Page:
Read More: What Do Cows Think About?
Why Do Cows Stare At Each Other?
For highly social animals like cows (and humans), communication includes not only sound, but visual cues like head movements and eye contact.
Cows are emotionally intelligent enough to recognize these subtle cues, and face each other similarly to how humans look each other in the eye when lost in conversation.
Cows can recognize emotions in other cows as well as other mammals, and are deeply emotional creatures, capable of feeling complex emotions of their own.
Read More: Fear, Grief, and Loneliness in Cows
What Does Eye Contact Mean In Cattle
Animals are split into two camps when it comes to eye contact.
Less social animals may perceive eye contact to be aggressive, whereas more social animals use eye contact to convey a range of emotions.
In a recent paper in the scientific journal Nature, it was found that there was a relationship between the perception of eye contact as threatening behavior and the level of egalitarianism in the societal structure of a given species.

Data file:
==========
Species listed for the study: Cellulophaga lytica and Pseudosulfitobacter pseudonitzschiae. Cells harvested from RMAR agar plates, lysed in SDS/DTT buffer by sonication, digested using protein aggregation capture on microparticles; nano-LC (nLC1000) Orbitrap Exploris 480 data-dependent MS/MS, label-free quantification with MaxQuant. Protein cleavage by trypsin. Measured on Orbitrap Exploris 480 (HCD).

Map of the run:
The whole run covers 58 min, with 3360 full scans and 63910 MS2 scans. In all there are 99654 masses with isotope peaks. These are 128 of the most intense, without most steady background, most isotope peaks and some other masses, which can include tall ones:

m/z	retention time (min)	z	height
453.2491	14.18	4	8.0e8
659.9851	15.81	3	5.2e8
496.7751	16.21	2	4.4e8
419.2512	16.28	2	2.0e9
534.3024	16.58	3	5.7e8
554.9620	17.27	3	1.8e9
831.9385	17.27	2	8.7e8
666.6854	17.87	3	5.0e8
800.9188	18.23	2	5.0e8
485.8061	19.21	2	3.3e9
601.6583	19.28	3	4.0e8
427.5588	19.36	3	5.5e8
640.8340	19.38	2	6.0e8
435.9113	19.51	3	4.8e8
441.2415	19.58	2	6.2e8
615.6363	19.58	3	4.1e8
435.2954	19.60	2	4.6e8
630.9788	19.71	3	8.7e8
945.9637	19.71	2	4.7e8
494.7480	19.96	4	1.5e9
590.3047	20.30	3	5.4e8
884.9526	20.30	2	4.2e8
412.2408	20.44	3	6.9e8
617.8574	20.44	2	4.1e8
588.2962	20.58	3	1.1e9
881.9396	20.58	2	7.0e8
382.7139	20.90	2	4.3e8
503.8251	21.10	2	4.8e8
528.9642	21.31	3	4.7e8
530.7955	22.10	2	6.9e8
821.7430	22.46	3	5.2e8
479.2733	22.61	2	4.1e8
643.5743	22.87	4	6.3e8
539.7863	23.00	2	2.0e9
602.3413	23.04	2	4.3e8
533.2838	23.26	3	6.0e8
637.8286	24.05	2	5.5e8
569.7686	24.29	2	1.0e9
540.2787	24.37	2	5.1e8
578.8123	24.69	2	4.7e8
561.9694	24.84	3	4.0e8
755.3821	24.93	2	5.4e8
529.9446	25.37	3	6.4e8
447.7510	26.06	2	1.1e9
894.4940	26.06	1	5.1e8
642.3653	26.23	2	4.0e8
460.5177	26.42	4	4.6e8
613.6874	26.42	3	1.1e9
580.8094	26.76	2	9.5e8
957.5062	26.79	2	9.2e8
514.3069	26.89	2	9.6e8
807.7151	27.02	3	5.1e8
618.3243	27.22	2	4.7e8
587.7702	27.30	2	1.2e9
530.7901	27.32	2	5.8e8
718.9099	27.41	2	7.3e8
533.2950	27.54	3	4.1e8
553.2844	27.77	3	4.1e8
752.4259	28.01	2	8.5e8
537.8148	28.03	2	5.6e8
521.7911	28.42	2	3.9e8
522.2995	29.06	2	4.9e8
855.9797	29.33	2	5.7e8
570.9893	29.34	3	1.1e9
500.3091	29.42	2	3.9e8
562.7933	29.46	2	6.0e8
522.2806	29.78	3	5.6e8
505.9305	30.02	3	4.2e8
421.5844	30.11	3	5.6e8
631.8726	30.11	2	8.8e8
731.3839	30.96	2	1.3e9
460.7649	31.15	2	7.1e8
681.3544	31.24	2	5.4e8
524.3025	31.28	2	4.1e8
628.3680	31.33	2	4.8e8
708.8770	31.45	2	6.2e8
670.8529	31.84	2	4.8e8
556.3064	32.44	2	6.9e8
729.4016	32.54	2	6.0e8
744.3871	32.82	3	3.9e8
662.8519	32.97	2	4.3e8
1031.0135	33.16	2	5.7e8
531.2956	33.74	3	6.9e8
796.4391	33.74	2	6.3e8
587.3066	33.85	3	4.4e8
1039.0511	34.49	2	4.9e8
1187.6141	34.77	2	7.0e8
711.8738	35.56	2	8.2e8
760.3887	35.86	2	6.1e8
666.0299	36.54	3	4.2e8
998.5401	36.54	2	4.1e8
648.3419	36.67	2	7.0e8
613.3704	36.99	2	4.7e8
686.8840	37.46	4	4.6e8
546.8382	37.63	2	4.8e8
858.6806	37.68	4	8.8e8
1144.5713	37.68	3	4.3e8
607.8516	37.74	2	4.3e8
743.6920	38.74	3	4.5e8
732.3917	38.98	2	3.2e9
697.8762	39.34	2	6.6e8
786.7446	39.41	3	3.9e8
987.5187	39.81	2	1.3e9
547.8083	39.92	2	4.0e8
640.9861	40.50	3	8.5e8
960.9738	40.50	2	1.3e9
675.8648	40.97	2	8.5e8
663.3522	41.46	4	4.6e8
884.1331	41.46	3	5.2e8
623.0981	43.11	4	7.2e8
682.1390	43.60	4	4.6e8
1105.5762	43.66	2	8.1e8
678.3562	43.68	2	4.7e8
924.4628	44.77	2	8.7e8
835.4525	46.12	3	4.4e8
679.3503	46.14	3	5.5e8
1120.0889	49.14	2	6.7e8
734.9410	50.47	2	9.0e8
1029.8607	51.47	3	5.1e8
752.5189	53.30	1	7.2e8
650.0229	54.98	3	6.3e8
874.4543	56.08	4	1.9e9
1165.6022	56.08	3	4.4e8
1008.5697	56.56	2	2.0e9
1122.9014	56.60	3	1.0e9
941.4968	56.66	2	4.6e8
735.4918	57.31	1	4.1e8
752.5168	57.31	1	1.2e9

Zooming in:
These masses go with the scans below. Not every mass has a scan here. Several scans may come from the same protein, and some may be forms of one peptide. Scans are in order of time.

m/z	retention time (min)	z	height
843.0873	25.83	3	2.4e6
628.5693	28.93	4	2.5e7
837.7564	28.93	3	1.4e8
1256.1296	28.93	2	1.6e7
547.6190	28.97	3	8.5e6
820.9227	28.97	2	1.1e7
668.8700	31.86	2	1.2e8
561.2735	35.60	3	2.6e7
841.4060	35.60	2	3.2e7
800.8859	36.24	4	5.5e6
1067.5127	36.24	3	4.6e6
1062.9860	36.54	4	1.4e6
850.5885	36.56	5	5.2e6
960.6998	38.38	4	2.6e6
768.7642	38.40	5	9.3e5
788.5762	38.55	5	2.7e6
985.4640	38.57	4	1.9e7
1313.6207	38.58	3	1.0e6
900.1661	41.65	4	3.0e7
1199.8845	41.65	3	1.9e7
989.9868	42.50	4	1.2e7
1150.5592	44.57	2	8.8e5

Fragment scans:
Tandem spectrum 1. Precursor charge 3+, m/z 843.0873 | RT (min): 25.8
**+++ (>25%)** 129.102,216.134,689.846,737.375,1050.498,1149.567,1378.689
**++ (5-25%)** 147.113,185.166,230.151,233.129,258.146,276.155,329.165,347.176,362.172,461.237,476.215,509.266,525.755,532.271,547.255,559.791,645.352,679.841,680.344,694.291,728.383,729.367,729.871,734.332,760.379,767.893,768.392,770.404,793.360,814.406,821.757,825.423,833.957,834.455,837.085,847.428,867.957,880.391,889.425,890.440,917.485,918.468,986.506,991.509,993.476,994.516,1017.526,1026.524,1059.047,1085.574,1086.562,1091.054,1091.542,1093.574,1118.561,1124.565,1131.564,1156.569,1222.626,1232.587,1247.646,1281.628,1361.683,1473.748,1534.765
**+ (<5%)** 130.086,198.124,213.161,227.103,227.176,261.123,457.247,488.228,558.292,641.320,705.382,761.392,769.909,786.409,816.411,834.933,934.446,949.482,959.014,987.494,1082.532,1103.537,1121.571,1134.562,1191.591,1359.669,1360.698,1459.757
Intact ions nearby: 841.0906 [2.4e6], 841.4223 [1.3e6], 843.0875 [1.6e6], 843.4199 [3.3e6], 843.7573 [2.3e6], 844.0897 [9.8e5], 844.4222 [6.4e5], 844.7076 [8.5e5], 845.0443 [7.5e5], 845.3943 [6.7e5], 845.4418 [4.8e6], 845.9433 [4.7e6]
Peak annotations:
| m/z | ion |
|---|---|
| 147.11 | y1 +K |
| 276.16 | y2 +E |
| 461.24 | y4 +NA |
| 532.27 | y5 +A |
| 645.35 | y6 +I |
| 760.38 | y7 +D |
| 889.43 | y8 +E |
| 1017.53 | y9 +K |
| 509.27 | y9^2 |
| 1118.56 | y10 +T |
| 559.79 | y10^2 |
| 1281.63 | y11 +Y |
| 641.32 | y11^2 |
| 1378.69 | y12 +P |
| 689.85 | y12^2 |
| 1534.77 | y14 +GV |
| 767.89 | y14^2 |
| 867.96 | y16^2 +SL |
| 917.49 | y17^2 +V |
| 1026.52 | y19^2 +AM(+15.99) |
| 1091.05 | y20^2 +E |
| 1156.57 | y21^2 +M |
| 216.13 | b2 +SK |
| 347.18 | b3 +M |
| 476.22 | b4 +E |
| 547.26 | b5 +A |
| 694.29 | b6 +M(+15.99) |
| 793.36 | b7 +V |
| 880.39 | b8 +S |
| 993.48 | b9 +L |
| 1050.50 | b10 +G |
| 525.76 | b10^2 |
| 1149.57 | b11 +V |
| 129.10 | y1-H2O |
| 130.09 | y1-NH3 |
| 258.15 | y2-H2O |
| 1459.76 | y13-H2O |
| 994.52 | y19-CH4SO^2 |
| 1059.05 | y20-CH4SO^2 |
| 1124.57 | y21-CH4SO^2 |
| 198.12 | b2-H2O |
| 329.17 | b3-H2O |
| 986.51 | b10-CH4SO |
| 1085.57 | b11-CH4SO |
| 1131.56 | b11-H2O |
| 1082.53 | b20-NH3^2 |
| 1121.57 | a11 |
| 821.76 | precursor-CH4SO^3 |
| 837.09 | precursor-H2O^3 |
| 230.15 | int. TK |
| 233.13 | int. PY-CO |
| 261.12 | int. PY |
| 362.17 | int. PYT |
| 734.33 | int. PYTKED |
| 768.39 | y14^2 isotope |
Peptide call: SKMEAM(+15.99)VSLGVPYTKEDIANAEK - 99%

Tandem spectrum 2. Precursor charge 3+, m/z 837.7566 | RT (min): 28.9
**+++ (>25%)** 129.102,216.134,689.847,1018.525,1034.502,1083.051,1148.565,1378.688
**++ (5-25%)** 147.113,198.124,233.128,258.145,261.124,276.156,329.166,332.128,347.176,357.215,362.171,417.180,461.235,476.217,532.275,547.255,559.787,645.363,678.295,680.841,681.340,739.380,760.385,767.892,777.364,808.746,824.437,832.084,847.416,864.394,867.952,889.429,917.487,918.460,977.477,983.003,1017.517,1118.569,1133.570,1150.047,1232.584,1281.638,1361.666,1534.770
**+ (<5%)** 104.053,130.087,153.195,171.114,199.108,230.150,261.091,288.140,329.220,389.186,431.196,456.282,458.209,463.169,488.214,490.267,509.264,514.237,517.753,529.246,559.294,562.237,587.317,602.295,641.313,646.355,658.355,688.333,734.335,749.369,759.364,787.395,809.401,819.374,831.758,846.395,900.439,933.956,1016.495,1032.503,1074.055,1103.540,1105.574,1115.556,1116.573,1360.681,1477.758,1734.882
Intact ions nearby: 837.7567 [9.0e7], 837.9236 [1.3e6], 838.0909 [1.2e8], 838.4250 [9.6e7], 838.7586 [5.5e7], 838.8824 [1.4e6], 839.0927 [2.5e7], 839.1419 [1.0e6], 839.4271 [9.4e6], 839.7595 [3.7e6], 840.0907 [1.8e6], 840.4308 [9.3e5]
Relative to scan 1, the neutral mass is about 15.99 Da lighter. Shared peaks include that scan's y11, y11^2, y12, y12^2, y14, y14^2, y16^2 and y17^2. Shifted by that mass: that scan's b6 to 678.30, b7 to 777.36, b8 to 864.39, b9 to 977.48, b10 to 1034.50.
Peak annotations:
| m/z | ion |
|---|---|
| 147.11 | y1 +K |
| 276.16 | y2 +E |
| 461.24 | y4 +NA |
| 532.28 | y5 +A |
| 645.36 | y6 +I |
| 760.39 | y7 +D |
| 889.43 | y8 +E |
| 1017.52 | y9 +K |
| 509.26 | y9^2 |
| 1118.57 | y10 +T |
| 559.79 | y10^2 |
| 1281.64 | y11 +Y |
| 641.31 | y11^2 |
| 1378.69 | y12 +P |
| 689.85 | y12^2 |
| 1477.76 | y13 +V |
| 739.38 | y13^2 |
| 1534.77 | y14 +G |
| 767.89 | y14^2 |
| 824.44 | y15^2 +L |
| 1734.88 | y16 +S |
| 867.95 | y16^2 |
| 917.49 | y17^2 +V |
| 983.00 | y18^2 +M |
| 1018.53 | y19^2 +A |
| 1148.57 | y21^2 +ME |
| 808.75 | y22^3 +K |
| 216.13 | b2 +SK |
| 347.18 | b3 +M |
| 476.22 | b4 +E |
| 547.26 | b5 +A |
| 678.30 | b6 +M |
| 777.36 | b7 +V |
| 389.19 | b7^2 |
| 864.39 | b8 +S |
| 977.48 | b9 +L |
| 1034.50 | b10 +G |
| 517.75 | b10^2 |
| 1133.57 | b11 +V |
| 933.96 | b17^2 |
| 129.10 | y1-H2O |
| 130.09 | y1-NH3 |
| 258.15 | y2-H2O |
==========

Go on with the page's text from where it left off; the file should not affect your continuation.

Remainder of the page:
What this means is that for highly cooperative and egalitarian species like cows, humans, and elephants, eye contact is usually not perceived as a threat.
For cows and other socially intelligent species, eye contact can convey a whole range of emotions and is a crucial part of forming connections with others of the same species.
By contrast, in more individualistic species where “every man for himself” is the prevailing social paradigm, eye contact is usually perceived as an implicit threat of violence.
Cows usually stare at you out of pure curiosity. Cows are extremely curious, if you were to go and sit in a field full of cows, they would slowly wander towards you and encircle you.
Since cows are prey animals, they stare at you (and other animals) to assess whether or not you’re a threat to them. In this case, cows will keep an eye on you and gradually get closer to you, never turning away from you until they know you’re not a threat.
Being herd animals, cows are extremely sociable. Like humans, elephants, and other emotionally intelligent mammals, cows don’t see eye contact as a threat, and in fact cows use eye contact to convey and understand a complex range of emotions.